Following, Ed struggles up the lower section but reaching the crux, it is just not going to happen without tension after repeated vigorous stabs at the first part of it that are really wasting him, determined as he was. We spend a lot of time here and I calmly realize we are going to be benighted. I want to be impatient but squeeze this out of mind. I can’t see him until he gets to the base of the last 10 feet or so, at the crux. I think, British Ed probably wants to be beknighted, but does he want to be benighted, grinning to myself. Eventually continuing upwards, darkness approaching, we gain a small bumpy ledge inside the upper chimneys and just anchor in somehow, hardly enough room for the two of us.
We start to wait for dawn as night falls quickly. We think we saw some 5.8 above us, and we have no daylight left so sticking here is indicated rather than some hare-brained junior attempt to lead semi-hard free stuff inside weird deep chimneys in total blackness on weathered rock for who knows how many more feet all without any beta whatsoever.
Since I had ever so much experience in the Valley at this point and about twelve years of climbing, we didn’t have any bivy gear, any food to speak of, and no more water. We are in something like turtlenecks and cotton pants. And no lights of course. We are above 7,000 feet, albeit in good weather, but as anyone knows, the night is going to be at warmest, high 30’s. We may not have even had a second rope for god’s sake. And the thing is going to be about 10 hours long. A plan only young men would form since they are always and without exception, invincible.
But along with this profoundly intelligent situation, I have my half-length ace bandages on my knees under my pants for protection in the offwidths, and I can take them off for the sagacious but gross process of wrapping these filthy things around my head, face and neck mummy-style to trap some of the heat I will be losing through those very vascularized areas. I naturally offer one of the two immediately to Ed, as any decent partner would, and he is grossed out by the idea, nearly offended and certainly shocked. You would think I had offered my underwear, but those sure weren’t coming off! He thinks he isn’t going to need the ace bandage, but I don’t have a clue what he thinks it’s going to be like soon as night descends. And I had used this bandage trick on other forced bivouacs to great effect, and knew “the sooner the better”. In fact one night I had had to sleep in newspapers like a bum at Sugarloaf as Greyhound had lost my luggage when I was fifteen. I knew that small tricks like this could be the way you survive or at least shorten the approaching all-night spanking.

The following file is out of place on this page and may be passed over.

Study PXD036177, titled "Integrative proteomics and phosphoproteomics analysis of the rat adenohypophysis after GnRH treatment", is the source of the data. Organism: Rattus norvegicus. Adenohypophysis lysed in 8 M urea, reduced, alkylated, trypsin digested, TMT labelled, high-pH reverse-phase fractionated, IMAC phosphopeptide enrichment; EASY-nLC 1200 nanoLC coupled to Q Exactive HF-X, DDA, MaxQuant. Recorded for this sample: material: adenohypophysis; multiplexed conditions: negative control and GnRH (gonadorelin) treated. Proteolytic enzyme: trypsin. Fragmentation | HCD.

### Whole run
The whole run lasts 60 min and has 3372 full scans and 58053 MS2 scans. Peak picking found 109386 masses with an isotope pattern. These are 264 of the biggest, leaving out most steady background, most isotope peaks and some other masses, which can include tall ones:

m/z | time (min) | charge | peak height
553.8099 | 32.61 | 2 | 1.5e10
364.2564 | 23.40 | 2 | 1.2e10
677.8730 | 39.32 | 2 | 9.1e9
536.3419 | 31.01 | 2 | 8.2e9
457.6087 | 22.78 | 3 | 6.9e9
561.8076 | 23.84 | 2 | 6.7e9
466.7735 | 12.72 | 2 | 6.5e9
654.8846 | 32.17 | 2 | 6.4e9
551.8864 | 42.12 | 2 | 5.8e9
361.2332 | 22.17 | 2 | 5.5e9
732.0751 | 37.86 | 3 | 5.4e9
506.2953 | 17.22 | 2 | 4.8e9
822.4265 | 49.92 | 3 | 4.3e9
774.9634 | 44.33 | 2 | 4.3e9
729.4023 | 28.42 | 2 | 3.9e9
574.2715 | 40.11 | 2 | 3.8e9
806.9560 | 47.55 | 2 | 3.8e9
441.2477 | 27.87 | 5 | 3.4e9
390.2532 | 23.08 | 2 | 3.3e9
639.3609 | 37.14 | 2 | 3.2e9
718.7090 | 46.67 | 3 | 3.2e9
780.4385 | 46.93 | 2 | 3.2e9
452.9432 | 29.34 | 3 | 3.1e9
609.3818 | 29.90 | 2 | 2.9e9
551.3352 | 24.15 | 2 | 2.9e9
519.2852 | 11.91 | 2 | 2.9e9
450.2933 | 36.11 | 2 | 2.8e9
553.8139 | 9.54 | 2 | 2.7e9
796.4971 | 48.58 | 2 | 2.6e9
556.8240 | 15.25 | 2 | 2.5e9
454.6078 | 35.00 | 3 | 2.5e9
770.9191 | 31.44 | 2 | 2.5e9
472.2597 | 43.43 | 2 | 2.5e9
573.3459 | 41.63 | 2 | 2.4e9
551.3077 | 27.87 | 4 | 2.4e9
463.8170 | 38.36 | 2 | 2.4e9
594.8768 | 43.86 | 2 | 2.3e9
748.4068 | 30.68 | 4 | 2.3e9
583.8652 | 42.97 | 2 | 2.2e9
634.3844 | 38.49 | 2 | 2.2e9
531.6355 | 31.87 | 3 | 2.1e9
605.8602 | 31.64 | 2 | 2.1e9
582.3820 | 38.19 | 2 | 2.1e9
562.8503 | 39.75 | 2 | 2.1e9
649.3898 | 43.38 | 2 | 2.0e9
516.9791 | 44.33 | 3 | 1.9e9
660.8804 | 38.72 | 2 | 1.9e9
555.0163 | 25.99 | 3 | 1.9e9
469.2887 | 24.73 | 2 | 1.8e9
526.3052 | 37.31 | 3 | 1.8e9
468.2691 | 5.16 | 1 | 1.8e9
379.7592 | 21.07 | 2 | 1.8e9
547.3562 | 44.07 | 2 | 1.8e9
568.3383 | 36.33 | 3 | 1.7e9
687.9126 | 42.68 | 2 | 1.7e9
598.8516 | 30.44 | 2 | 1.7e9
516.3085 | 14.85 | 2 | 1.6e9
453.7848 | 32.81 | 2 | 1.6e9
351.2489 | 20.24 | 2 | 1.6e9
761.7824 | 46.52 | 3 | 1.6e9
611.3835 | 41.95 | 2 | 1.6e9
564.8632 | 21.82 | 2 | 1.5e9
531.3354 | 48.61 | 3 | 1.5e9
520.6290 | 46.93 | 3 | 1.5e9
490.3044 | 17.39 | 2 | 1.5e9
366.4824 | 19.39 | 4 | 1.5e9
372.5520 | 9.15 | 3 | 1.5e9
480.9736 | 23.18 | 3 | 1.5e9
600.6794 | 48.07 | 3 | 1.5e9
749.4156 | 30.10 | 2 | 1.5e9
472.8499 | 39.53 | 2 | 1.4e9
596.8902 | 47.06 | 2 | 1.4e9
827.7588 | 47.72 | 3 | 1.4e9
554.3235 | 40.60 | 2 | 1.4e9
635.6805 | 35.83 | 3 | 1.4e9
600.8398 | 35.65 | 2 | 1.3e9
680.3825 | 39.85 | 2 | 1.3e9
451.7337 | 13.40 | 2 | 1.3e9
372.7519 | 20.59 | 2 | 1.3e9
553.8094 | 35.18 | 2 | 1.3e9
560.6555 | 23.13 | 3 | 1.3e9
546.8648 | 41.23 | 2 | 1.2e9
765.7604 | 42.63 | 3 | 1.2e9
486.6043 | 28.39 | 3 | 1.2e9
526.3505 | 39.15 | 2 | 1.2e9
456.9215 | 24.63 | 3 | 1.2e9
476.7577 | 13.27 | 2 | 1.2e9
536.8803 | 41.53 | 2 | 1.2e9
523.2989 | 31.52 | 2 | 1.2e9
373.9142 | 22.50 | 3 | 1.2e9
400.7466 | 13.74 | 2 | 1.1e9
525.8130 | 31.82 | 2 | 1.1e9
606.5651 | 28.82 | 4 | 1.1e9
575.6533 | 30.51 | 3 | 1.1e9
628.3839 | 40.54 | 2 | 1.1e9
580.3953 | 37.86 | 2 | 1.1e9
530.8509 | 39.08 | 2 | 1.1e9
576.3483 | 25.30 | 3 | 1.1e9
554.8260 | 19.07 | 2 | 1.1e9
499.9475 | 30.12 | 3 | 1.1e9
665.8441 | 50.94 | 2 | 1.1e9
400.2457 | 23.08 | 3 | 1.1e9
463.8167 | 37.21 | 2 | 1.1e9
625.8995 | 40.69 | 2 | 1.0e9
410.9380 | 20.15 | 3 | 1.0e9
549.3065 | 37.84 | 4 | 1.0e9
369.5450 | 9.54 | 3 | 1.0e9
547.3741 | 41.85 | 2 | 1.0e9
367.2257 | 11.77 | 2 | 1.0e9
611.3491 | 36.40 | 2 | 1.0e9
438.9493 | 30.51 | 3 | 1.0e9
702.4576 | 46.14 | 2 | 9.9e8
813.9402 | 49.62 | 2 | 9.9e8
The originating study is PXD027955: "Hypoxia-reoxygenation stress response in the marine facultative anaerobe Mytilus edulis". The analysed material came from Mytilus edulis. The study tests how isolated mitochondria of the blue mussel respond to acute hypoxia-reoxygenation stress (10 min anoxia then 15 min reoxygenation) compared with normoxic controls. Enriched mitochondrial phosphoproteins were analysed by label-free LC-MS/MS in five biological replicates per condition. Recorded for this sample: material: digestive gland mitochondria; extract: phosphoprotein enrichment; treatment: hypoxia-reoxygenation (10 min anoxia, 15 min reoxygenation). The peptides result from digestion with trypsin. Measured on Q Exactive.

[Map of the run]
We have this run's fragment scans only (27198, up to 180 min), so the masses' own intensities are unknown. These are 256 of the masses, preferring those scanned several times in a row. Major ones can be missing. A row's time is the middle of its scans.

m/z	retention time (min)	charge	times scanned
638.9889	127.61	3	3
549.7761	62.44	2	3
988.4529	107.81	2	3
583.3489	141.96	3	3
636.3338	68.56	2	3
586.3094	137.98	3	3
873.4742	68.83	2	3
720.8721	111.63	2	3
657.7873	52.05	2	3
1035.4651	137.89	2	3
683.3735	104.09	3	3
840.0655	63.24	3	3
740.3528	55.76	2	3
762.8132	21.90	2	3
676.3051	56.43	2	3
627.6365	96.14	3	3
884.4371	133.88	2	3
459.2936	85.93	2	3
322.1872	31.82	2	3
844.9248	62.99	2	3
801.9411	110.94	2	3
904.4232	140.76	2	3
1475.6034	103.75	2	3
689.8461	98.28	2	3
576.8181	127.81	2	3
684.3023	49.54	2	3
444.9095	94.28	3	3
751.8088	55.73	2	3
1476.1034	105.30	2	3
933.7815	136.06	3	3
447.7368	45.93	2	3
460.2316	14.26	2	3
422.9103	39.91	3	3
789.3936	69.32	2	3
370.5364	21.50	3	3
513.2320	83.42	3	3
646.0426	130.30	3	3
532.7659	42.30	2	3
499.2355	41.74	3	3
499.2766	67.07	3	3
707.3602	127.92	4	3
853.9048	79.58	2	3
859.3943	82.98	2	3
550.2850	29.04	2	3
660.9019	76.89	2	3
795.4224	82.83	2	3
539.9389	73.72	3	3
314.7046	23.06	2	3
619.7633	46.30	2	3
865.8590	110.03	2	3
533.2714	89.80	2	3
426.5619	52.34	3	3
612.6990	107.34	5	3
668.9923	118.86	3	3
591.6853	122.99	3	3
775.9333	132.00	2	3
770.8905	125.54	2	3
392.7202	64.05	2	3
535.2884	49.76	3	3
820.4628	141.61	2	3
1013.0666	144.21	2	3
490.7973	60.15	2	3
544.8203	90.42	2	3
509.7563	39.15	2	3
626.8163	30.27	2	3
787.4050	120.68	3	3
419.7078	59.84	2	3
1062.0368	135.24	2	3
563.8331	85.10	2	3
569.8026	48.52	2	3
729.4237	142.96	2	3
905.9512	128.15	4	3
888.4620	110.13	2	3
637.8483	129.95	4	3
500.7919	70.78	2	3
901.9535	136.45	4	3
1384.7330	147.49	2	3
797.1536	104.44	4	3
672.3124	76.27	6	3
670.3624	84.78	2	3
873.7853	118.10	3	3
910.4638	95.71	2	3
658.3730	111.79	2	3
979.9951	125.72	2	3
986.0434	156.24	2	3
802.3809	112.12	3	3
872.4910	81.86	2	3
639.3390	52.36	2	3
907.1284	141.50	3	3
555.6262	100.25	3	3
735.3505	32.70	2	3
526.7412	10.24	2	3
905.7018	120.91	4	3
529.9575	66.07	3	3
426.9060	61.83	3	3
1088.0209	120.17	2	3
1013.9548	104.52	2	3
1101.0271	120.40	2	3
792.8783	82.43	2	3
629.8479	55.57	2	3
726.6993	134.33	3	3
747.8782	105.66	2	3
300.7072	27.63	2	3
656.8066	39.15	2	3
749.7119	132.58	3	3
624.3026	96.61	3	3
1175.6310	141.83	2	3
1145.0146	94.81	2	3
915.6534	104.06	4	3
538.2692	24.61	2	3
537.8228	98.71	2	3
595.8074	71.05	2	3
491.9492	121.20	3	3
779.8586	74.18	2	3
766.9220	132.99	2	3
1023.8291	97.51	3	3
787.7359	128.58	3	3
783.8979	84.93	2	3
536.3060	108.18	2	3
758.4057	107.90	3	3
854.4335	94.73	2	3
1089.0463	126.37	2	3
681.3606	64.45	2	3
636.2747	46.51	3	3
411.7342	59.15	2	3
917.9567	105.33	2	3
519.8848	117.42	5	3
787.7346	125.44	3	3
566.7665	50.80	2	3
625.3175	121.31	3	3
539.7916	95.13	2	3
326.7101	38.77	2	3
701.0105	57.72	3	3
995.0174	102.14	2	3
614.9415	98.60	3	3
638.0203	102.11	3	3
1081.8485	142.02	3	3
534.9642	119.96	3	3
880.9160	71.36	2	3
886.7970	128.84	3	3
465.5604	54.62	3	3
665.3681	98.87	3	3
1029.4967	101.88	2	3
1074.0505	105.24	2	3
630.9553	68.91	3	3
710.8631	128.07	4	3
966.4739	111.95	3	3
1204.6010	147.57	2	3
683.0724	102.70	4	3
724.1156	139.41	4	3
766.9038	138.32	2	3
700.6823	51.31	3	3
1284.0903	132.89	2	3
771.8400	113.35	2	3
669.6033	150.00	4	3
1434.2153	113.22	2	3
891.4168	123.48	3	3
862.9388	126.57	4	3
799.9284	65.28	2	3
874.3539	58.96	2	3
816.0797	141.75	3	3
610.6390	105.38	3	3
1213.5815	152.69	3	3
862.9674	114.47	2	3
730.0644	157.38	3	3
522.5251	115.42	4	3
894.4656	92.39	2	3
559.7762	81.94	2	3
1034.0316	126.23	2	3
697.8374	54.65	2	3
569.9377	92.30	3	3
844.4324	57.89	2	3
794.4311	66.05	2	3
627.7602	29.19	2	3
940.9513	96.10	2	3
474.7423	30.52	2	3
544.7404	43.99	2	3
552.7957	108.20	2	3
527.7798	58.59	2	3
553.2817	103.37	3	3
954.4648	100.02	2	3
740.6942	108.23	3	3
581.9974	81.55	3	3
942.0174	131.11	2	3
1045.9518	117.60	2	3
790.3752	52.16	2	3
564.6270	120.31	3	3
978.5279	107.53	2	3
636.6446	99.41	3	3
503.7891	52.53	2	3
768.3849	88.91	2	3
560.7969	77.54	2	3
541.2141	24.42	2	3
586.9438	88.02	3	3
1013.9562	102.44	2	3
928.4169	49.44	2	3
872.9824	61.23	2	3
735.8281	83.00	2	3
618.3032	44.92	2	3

Time passes, the temperature drops some more, it’s a clear sky with almost no breeze, and we are just going to get damned cold. And won’t be having much else to think about for many hours. It becomes obvious enough even to an upper-crust Englishman, that protocol may have to be re-assessed. So quietly at the end of this re-assessment, about two prideful hours into the thing, Ed says in the darkness, “Peter….you don’t suppose I could have one of those ace bandages?” In Queen’s English of course. It was actually quite elegant and funny even at the time.
So off one comes; I rearrange my remaining one and Ed wraps his face and neck up as best he can in my other scuzzy old ace bandage, and we go forth a little bit more into this challenge similarly festooned and mummified. I am also realizing that wearing one less ace bandage is a huge step down from the bulletproof 5-star effect of two.
But this isn’t delivering us from trouble. It really is damned cold. So nearly involuntarily in a moment of mutual nonverbal grunted assent, we start to bearhug each other as thoroughly and completely as possible, shaking away in the black guts of this large chimney a pitch and a half from the summit as if something really terrible had just occurred in the world, besides the way we were now garbed. Although warmer in our spazzy clench as time goes by, the un-united portions of our bodies are really getting crispy. We keep changing configurations to relieve other parts that just can’t be this cold any longer, but also hating to do so since our desperately created heat races off into the alpine air like a precious life-gas of which we know we only have a fixed amount.
It is an interesting experiment, surviving in this manner, all conventions and inhibitions aside cheek to cheek, perched on this awkward tiny bumpy ledge for seeming endless wretched hours, almost unable to talk for the deep cold trying to take away the little warm spots that were still left of us. And off and on, a kind of sleep descends upon us, the thinnest possible, but still enough to escape and shorten this reality we are living.
I wondered if this is wild for Ed, hugging a climbing partner way off in California 8,000 miles from home, on a late summer night deep in a chimney at higher altitude after a really hard climb that bested him. But necessity has brought us to stay here, and everything else, all other issues, just shelved as big zeros. Our world is now in a newly established order for to get through this and with dignity. Getting back home is now absolutely trivial; staying is everything; staying warm is now more important than imagined personal boundaries and our respective individualities; starving is now essential and more important than eating, all because the original priorities (climb, go home, and eat) would now kill us. We know the rest of the climb is no challenge, we already have it and we just missed reaching the top by half an hour and the ever-so-longed-for archetypal level walk-off to the car. But we know to stick to this new world view, just as firmly as we had stuck to climbing this thing.
Needless to say, as soon as it was possible to see what was happening above us in the colorless early light, we break up our death-grip on each other, start really getting cold separately in belay and lead. Shaking and stiff, I jerk towards the top, climbing grossly and ferociously, almost hatefully and lifelessly robotic, but seeing that it was a very smart thing to endure the night down there on the hideous ledge. For blindly climbing this odd crude stuff to the summit in a circuitous route that I actually am having to think about, I see I might have fallen in pitch dark the night before amongst very rough features or less dramatically, become separated from Ed spending the night in makeshift slings mid-lead on who knows what sort of hastily established anchors somewhere inside the granulated summit.
Soon after, time dragged us both away to our separate pursuits and responsibilities, and I never saw Ed again. He lives in Berkeley, last I heard and is a friend of Al Steck.